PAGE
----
While supermarket chain Jumbo said that free home delivery of groceries is an 'irrational business economic model', competitor Albert Heijn opened the door for an initial experiment with the cashless store. Both signals indicate that supermarkets are struggling with the erratic, spoiled consumer. It is uncertain what the future of supermarkets will look like. It is clear that only the big and smart supers survive in the arena.
The cry for help from Jumbo Supermarkten, through chief financial officer Ton van Veen, was remarkable. In Twinkle Digital Commerce he said unambiguously that free home delivery is not possible. He does not see a solution in the form of paid delivery so quickly. The consumer is used to free delivery by almost all online non-food players. In that context, customers would find it incomprehensible if their own supermarket does not also deliver for free, according to Jumbo's financial man.
The customer has the power
The customer has the power. So there is no other option than to 'absorb' the costs with a nice word. That is, to take for granted and merge into the big picture. According to Van Veen, the top of the profitability of supermarkets has been reached anyway. Costs are increasing, yields are under pressure. Conclusion: "It will not always stay the way it is now." Renew, save costs, smart use of technology and get to know customers through and throughare key preconditions for securing the future of supermarkets.
High costs, meager returns. All supermarkets are struggling with it. One of the most significant cost items is the workforce. That explains why Albert Heijn experiments with the cashless shop. That already happened in a few stores in Amsterdam. There, customers still had to pass their debit card through the scanner. That is no longer necessary in the test shop that opened in Zaandam at the beginning of September, where everything started. Sensors and cameras record what you take (or put back) from which shelf. At the exit you see the final amount that is automatically debited from your account. Albert Heijn emphasizes that the system does not use facial recognition.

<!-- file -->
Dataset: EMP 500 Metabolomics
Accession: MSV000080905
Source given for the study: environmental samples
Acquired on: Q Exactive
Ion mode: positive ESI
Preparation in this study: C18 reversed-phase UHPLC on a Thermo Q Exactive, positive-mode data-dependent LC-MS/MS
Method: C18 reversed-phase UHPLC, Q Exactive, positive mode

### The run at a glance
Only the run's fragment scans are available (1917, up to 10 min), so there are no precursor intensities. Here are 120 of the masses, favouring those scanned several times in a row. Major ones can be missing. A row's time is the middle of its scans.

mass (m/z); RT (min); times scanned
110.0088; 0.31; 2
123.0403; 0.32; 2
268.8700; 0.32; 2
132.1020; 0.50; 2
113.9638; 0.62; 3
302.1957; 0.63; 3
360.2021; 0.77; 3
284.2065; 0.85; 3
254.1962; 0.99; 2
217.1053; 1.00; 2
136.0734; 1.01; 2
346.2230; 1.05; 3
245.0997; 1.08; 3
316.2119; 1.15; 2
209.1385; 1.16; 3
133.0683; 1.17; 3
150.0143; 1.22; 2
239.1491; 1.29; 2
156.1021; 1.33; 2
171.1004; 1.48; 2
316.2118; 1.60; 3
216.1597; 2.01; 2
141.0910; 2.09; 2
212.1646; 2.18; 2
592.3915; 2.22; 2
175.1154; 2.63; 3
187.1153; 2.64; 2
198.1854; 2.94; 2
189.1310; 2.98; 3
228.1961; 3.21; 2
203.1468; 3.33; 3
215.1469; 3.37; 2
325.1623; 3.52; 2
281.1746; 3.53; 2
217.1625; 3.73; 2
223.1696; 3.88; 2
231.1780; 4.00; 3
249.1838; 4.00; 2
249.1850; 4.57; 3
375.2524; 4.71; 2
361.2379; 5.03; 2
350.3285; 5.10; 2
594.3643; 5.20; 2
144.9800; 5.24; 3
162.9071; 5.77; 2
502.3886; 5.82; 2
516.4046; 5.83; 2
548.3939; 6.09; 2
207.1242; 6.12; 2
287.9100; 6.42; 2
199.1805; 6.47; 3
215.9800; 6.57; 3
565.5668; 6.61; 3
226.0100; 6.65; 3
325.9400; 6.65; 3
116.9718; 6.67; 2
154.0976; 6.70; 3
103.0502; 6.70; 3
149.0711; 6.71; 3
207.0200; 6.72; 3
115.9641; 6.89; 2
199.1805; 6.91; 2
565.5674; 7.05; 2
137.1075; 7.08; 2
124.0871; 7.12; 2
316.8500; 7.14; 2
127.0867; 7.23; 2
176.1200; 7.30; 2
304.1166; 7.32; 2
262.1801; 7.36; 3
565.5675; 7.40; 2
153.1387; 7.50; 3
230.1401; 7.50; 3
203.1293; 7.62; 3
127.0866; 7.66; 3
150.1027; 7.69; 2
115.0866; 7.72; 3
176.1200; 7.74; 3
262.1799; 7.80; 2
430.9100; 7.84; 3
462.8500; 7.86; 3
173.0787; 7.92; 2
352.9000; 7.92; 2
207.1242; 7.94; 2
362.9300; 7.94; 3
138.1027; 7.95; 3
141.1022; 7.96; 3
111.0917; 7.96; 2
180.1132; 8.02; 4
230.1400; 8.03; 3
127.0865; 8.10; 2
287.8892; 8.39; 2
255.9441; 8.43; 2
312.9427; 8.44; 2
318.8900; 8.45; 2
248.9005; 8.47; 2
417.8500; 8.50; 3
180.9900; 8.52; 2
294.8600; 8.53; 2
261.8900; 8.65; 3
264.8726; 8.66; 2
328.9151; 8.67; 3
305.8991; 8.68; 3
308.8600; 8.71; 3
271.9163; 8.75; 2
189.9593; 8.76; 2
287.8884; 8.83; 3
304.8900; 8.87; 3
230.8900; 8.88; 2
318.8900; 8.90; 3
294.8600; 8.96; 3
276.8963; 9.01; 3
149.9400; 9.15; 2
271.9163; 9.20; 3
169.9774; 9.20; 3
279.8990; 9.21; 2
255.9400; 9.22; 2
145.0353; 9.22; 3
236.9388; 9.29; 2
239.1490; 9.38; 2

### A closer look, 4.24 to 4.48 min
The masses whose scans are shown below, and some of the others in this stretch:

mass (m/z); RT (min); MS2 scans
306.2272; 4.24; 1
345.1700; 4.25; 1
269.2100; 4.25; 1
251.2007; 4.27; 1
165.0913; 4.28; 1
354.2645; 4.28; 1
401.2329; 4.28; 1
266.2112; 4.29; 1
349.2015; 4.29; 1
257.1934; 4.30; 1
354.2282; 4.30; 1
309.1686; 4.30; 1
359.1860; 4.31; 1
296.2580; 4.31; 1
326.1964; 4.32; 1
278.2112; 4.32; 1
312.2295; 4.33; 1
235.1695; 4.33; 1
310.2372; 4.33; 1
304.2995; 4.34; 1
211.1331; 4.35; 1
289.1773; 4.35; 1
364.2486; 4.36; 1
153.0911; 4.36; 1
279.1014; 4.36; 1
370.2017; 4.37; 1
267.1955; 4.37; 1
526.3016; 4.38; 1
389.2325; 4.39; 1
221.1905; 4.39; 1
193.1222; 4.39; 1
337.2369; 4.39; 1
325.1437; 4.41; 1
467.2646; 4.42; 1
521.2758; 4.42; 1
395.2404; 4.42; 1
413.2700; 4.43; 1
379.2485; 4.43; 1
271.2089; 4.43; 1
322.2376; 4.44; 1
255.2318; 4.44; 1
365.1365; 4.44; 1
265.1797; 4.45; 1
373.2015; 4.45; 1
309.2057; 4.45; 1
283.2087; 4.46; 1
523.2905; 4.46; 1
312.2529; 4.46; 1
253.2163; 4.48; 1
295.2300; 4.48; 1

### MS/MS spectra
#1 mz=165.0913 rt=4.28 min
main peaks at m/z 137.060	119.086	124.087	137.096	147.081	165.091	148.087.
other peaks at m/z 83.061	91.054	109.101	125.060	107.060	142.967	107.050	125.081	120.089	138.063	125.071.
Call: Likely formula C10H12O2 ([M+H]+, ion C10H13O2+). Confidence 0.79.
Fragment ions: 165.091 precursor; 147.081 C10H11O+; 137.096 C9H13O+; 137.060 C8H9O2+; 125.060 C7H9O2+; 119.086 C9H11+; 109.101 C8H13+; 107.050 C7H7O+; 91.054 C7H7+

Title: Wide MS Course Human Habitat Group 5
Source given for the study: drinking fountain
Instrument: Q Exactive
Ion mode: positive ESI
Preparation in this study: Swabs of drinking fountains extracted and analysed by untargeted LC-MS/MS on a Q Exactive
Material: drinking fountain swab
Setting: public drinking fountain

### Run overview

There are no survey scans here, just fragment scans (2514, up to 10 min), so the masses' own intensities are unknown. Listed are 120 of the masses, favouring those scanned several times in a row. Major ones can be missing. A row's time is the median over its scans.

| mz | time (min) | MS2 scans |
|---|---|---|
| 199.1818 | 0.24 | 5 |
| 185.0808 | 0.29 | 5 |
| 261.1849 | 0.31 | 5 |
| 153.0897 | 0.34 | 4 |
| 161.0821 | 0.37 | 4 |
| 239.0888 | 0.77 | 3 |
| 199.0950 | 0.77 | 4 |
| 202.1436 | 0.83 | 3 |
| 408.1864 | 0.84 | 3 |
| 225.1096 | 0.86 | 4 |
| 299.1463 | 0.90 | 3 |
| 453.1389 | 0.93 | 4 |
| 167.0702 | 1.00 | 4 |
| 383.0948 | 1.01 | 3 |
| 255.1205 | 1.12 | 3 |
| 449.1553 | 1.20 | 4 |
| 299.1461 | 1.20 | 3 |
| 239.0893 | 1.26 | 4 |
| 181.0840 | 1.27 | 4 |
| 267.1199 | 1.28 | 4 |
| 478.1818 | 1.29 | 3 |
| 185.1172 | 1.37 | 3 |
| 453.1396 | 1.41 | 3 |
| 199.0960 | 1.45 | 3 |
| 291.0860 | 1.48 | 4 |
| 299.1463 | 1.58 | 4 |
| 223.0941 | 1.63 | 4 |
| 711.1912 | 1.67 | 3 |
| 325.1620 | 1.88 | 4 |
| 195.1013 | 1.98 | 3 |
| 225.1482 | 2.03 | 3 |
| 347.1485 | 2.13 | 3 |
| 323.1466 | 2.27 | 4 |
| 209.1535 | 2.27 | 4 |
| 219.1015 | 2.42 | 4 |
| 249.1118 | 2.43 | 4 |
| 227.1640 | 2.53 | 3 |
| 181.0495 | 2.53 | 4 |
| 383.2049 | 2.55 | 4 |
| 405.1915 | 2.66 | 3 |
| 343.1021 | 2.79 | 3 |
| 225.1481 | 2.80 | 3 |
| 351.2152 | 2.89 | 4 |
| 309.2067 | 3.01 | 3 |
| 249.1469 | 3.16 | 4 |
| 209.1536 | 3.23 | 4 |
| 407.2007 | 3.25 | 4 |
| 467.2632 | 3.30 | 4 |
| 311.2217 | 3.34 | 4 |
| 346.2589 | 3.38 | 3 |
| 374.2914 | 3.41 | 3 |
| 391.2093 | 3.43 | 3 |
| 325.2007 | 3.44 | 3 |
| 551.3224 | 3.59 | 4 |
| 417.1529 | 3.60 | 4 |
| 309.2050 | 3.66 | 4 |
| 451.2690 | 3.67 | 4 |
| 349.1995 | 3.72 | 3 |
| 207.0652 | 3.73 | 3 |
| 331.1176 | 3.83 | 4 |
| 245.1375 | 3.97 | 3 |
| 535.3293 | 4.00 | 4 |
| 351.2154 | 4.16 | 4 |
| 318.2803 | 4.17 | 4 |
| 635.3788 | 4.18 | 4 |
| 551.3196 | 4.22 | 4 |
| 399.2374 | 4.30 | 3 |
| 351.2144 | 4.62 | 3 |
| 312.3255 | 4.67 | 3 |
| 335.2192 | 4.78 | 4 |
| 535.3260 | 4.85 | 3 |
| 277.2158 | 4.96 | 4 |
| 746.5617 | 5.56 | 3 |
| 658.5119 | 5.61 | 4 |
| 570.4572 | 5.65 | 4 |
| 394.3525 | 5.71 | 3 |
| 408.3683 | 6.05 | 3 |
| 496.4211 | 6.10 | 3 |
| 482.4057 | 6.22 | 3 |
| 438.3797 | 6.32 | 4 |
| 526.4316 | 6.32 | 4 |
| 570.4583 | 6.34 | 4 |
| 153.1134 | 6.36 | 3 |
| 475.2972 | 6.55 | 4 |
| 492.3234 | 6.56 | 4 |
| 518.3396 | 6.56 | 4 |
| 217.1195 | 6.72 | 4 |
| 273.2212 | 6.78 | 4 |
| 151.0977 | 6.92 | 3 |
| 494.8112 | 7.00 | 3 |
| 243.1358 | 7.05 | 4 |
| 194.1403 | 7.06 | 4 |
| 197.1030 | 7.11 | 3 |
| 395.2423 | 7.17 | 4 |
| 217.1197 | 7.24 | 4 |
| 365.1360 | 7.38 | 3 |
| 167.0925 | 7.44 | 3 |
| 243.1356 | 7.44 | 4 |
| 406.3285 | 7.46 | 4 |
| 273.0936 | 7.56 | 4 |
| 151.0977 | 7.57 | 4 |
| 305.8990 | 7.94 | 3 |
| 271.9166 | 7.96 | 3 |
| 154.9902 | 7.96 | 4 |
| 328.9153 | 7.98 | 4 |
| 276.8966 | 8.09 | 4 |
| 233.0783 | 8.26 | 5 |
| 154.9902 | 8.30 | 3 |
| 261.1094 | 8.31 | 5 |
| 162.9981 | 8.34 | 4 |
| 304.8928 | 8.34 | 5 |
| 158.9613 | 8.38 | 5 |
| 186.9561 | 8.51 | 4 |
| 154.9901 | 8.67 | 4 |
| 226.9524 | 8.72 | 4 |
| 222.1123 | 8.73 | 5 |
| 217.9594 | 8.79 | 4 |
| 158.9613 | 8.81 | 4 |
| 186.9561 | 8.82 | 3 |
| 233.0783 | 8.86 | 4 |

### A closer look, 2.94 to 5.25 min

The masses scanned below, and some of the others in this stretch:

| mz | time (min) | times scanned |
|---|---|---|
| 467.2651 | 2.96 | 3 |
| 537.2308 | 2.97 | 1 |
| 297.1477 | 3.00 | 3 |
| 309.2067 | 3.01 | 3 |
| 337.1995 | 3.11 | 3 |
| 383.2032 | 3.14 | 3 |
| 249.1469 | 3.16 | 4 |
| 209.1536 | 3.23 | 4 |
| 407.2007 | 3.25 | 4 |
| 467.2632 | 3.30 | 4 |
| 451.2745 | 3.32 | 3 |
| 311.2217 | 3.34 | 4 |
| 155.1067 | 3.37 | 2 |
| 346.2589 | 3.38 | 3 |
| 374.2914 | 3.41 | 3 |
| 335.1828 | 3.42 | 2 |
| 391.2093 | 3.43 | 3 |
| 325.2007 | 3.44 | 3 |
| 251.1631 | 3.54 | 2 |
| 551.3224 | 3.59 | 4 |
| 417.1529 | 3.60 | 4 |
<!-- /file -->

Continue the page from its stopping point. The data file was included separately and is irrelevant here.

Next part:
The future of supermarkets is 'close to home'
According to Albert Heijn, the concept is especially suitable for temporary mini-supermarkets, at offices, for example, or in new-build neighborhoods. Mobile mini-supermarkets are even being considered, so that customers can 'get their products anywhere'. Does this herald the rebirth of 'the man of the SRV', the mobile supermarkets that arose in 1966 from the cooperation initiative of various wholesalers? That is not inconceivable. In Scandinavia and China, experiments are already underway with 24-hour, self-driving supermarkets, without a cash register, that autonomously drive back and forth between the customer and the warehouse, run on solar energy, and offer the possibility of shopping with a smart app.
This division marks the future of supermarkets
Order groceries online and have them delivered to your home for free or not, or the groceries as close to home as possible, according to the historical niche concept of the SRV, without 'the man', but autonomous and intelligent. In any case, according to strategy and innovation specialist Richard Janssen of Nyenrode Busniness University, supermarkets are facing a fierce battle to survive both on the physical and online market. Current game drivers will have to make strong choices, he recently said in an interview with Emerce. An even sharper division can be provided for specialization (fresh and experience) on the one hand and standardization (high volumes) on the other, to be divided among the larger chains. With some crumbs for a few niche players.
Janssen expects two to three of the existing supermarket chains to remain in the higher segment and will give Jumbo and Albert Heijn the best opportunities. In the lower segment, the cake already seems to be divided, that is where Lidle and Aldi rule. An important condition for success is that the supers continue to invest in them multichannel strategy: direct contacts and experience on the shop floor, with or without a cash register, supplemented with online ordering and delivery convenience, however much this affects the returns, as long as consumers are not inclined to pull their wallets for delivery.